1925 Biochemist Harry Steenbock forms the Wisconsin Alumni Research Foundation to commercialize his techniques for enriching food with vitamin D. The nation’s oldest university-based intellectual property agency, UW helps move scholarly inventions into the public domain and supports further research by routing licensing fees back to the lab.
- 1930s University research yields new hybrids of sweet corn that adapt well to Wisconsin’s low temperatures and shorter growing season, leading the state’s sweet corn crop to quintuple from 1930 to 1950.
- 1931 WHA Radio’s “School of the Air” broadcasts lessons in civics, music, art, nature and health, and within a decade, nearly 300,000 elementary and high school students are tuned in as regular listeners.
- 1933 Seeking to explain why cows were dying after eating spoiled sweet clover, biochemist Karl Paul Link discovered a chemical in the plant that he synthesized as the blood thinner dicumarol, which would become an essential anticoagulant for treating blood clots. Link made more than 100 variants of dicumarol, the most potent of which is the basis for Warfarin, a deadly poison used to control rats.
- 1935 President Franklin D. Roosevelt signs the Social Security Act, a law that was significantly drafted by UW economist Edwin Witte and drew on the ideas of UW economists John Commons, Arthur Altmeyer and others.
- '1940 UW horticulturists create North America’s first potato-seed farm to supply farmers with high-quality, disease-free seed potatoes. Some of the nation’s hardiest potato varieties, such as Superior and Snowden, were developed there.
- 1949 Professor Aldo Leopold publishes A Sand County Almanac, a timeless bestseller that has become the wellspring for modern efforts to preserve the environment.
- 1963 Engineering professor John Bollinger designs a robotic welding device that could control motion in five directions, helping Milwaukee’s A.O. Smith Company automate its welding process and revolutionize the manufacturing of automobile frames.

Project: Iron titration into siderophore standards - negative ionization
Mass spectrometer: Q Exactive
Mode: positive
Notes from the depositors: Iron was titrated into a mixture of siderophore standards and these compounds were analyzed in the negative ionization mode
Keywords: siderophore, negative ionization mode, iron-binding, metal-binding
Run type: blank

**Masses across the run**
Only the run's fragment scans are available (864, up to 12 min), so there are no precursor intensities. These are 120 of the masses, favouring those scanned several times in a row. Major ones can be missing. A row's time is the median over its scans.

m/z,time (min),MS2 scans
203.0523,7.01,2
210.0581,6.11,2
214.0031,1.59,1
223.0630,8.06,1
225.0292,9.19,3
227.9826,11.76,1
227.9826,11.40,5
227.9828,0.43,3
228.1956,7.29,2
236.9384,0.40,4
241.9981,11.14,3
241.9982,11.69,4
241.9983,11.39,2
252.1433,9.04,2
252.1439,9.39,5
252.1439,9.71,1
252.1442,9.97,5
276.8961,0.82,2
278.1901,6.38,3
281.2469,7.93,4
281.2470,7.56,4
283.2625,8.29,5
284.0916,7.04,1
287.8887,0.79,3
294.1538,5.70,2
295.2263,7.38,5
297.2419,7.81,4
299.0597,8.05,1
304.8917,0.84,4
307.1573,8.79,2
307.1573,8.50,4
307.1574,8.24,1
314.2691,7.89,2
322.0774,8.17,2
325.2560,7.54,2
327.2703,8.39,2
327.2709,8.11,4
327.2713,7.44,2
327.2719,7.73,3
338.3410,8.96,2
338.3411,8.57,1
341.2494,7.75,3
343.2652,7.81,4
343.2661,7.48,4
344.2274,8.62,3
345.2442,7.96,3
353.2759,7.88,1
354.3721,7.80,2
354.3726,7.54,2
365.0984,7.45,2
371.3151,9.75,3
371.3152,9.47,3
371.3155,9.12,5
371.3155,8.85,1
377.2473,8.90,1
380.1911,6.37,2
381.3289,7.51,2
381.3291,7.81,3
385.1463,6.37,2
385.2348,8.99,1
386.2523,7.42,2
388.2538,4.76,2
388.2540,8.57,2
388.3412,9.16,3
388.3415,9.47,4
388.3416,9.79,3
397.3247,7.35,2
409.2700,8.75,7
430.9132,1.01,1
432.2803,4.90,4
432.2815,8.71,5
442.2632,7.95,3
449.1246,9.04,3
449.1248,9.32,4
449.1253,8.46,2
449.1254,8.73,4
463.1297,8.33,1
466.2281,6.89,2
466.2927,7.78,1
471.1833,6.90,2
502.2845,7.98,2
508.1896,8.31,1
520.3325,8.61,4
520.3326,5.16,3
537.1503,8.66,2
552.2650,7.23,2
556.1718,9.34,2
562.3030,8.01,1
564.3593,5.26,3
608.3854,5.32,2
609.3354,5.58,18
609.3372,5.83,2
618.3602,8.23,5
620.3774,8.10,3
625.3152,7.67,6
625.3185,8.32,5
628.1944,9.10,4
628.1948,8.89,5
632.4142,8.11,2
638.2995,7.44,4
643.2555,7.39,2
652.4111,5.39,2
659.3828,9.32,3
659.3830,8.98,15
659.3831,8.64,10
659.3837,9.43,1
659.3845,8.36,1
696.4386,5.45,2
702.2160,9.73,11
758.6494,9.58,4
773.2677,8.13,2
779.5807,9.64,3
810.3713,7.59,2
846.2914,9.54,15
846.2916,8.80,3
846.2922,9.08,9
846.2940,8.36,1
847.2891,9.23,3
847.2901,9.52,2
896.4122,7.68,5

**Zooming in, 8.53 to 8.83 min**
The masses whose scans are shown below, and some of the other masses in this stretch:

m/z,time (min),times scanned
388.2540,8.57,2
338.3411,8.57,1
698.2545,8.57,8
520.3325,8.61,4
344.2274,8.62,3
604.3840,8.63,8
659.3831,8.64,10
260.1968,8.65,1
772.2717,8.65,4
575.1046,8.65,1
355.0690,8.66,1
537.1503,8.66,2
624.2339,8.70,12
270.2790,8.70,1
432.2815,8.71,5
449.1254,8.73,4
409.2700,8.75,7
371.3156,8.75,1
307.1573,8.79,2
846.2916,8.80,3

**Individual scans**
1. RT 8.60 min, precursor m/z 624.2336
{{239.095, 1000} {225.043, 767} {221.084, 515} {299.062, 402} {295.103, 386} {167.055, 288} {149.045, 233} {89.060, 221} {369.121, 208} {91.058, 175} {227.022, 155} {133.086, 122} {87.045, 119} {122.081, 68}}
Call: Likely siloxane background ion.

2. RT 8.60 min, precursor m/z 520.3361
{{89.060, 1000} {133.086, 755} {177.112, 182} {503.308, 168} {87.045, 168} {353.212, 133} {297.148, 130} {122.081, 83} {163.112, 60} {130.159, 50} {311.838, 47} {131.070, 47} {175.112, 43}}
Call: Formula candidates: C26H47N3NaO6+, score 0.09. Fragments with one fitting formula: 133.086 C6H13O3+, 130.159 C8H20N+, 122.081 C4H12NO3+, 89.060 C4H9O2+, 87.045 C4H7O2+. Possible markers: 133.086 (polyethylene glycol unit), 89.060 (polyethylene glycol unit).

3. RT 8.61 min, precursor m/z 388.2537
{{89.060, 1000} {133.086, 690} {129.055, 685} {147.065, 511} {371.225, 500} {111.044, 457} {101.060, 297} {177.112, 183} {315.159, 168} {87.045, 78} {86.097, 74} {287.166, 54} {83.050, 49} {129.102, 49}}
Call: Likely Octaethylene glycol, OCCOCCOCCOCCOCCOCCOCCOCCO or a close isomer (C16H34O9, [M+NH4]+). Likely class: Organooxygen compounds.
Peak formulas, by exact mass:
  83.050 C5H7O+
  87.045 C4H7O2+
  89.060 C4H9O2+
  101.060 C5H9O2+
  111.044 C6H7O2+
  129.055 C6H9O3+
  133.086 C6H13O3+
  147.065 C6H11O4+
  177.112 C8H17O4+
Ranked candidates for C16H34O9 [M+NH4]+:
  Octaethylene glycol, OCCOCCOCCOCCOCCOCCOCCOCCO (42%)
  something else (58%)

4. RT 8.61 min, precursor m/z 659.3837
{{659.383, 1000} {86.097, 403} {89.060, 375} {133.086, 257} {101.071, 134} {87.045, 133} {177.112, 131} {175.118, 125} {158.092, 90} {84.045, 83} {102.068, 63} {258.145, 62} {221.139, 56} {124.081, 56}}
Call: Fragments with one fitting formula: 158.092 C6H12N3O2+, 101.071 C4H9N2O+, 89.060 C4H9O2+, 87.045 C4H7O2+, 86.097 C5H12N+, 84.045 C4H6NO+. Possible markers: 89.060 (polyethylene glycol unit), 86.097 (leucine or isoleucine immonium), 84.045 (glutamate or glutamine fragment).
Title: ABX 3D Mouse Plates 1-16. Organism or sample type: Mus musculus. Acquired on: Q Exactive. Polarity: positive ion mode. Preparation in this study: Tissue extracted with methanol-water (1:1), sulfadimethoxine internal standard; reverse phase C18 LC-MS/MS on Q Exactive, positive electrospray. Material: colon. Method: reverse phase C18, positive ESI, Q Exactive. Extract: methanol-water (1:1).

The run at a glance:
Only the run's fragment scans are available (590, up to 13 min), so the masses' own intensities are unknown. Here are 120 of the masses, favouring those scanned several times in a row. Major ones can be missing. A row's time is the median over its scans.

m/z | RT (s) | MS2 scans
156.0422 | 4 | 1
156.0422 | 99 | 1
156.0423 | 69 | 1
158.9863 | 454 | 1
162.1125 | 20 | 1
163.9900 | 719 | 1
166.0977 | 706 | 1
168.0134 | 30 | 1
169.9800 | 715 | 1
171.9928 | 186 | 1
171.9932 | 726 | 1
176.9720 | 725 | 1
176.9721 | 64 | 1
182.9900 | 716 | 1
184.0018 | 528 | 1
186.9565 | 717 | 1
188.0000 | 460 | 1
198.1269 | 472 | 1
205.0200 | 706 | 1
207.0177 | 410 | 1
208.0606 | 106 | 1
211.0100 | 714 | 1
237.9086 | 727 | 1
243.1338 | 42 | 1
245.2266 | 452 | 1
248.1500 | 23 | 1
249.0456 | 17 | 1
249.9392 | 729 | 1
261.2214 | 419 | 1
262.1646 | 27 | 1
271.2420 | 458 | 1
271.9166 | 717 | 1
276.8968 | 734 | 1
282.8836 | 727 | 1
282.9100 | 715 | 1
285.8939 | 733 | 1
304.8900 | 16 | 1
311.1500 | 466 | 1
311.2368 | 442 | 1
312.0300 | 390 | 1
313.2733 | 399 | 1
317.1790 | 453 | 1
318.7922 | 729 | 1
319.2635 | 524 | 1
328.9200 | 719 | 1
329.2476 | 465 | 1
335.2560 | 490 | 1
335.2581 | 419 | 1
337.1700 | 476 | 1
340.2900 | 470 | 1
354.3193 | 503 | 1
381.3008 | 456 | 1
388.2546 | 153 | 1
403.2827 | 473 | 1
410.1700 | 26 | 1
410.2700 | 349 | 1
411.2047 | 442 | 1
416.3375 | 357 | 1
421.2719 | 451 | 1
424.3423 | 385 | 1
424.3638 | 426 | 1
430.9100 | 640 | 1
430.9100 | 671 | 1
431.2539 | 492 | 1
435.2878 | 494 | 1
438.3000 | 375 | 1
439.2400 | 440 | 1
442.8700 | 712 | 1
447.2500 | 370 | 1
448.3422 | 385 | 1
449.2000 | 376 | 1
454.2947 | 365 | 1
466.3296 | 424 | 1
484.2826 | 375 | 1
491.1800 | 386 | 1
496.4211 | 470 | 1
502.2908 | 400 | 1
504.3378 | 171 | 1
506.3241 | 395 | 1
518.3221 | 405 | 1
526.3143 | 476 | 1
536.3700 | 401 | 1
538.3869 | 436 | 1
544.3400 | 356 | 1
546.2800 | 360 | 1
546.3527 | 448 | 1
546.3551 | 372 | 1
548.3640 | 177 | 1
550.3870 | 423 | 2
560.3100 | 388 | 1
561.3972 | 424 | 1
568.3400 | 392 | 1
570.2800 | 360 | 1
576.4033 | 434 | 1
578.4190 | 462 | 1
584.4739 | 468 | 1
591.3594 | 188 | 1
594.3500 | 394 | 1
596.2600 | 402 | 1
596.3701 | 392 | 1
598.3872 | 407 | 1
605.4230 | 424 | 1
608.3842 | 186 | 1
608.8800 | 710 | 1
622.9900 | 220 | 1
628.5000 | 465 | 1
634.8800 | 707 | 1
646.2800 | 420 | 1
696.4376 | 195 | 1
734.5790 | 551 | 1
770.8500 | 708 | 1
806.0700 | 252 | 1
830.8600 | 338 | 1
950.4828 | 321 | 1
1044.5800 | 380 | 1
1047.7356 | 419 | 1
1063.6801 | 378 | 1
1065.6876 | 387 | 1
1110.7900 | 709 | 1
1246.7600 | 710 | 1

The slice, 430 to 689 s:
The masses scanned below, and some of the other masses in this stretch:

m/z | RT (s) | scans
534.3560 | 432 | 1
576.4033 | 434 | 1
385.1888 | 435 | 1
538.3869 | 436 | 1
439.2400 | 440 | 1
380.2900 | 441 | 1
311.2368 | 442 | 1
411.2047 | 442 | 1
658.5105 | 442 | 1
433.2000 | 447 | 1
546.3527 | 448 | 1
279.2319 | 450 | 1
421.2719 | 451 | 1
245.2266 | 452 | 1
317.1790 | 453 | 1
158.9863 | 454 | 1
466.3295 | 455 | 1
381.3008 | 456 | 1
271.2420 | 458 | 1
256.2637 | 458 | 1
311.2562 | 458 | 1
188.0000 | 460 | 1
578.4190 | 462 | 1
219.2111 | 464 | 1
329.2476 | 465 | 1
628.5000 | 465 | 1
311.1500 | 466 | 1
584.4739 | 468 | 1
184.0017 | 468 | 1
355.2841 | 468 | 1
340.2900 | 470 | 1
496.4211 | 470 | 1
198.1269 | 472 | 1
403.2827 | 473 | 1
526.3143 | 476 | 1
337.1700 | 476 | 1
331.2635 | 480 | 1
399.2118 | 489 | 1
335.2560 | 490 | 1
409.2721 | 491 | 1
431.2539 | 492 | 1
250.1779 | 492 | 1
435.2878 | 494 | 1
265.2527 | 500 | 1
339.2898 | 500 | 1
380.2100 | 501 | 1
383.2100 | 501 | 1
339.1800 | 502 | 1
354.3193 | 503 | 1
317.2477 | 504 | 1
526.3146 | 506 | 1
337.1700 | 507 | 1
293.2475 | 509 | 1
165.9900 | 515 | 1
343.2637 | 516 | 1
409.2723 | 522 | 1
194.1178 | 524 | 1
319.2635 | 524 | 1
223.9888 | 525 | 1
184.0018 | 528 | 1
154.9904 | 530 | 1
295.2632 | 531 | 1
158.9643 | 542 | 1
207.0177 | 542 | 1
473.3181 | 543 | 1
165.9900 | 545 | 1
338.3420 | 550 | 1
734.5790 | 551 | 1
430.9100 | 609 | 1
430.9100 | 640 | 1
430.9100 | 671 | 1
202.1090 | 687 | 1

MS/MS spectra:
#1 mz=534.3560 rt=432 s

- 1963 The UW schools of Education and Library and Information Studies create the Cooperative Children’s Book Center, which houses and analyzes contemporary and historical children’s literature and helps state libraries identify the best books for young minds.
- 1968 The world’s first successful sibling-to-sibling bone-marrow transplants are performed simultaneously at the UW and the University of Minnesota. Based on a compatibility test devised by Fritz Bach, a UW professor of medical genetics and medicine, bone-marrow transplants have since become a mainstay in the treatment of diseases and disorders such as leukemia.
- 1974 The UW Law School establishes the Center for Public Representation, which provides free legal assistance to health-care consumers and elderly, disabled and low-income people.
- 1985 Warzyn Engineering becomes the first company housed at the University Research Park, created to help businesses take university research advances into the marketplace.
- 1987 UW surgeon Folkert Belzer and biochemist James Southard create the Wisconsin solution, a fluid for preserving organs for transplant surgery that dramatically increases the time an organ can survive outside the body. Used by hospitals throughout the world, the solution saves lives by providing time to make better matches between a donated organ and a patient, and to transport organs over greater distances.
- 1989 The Wisconsin Center for Education Research aids in the development of new national standards for teaching math, which replace problems like runaway trains hurtling toward each other at different speeds with everyday situations, to be solved by student teams.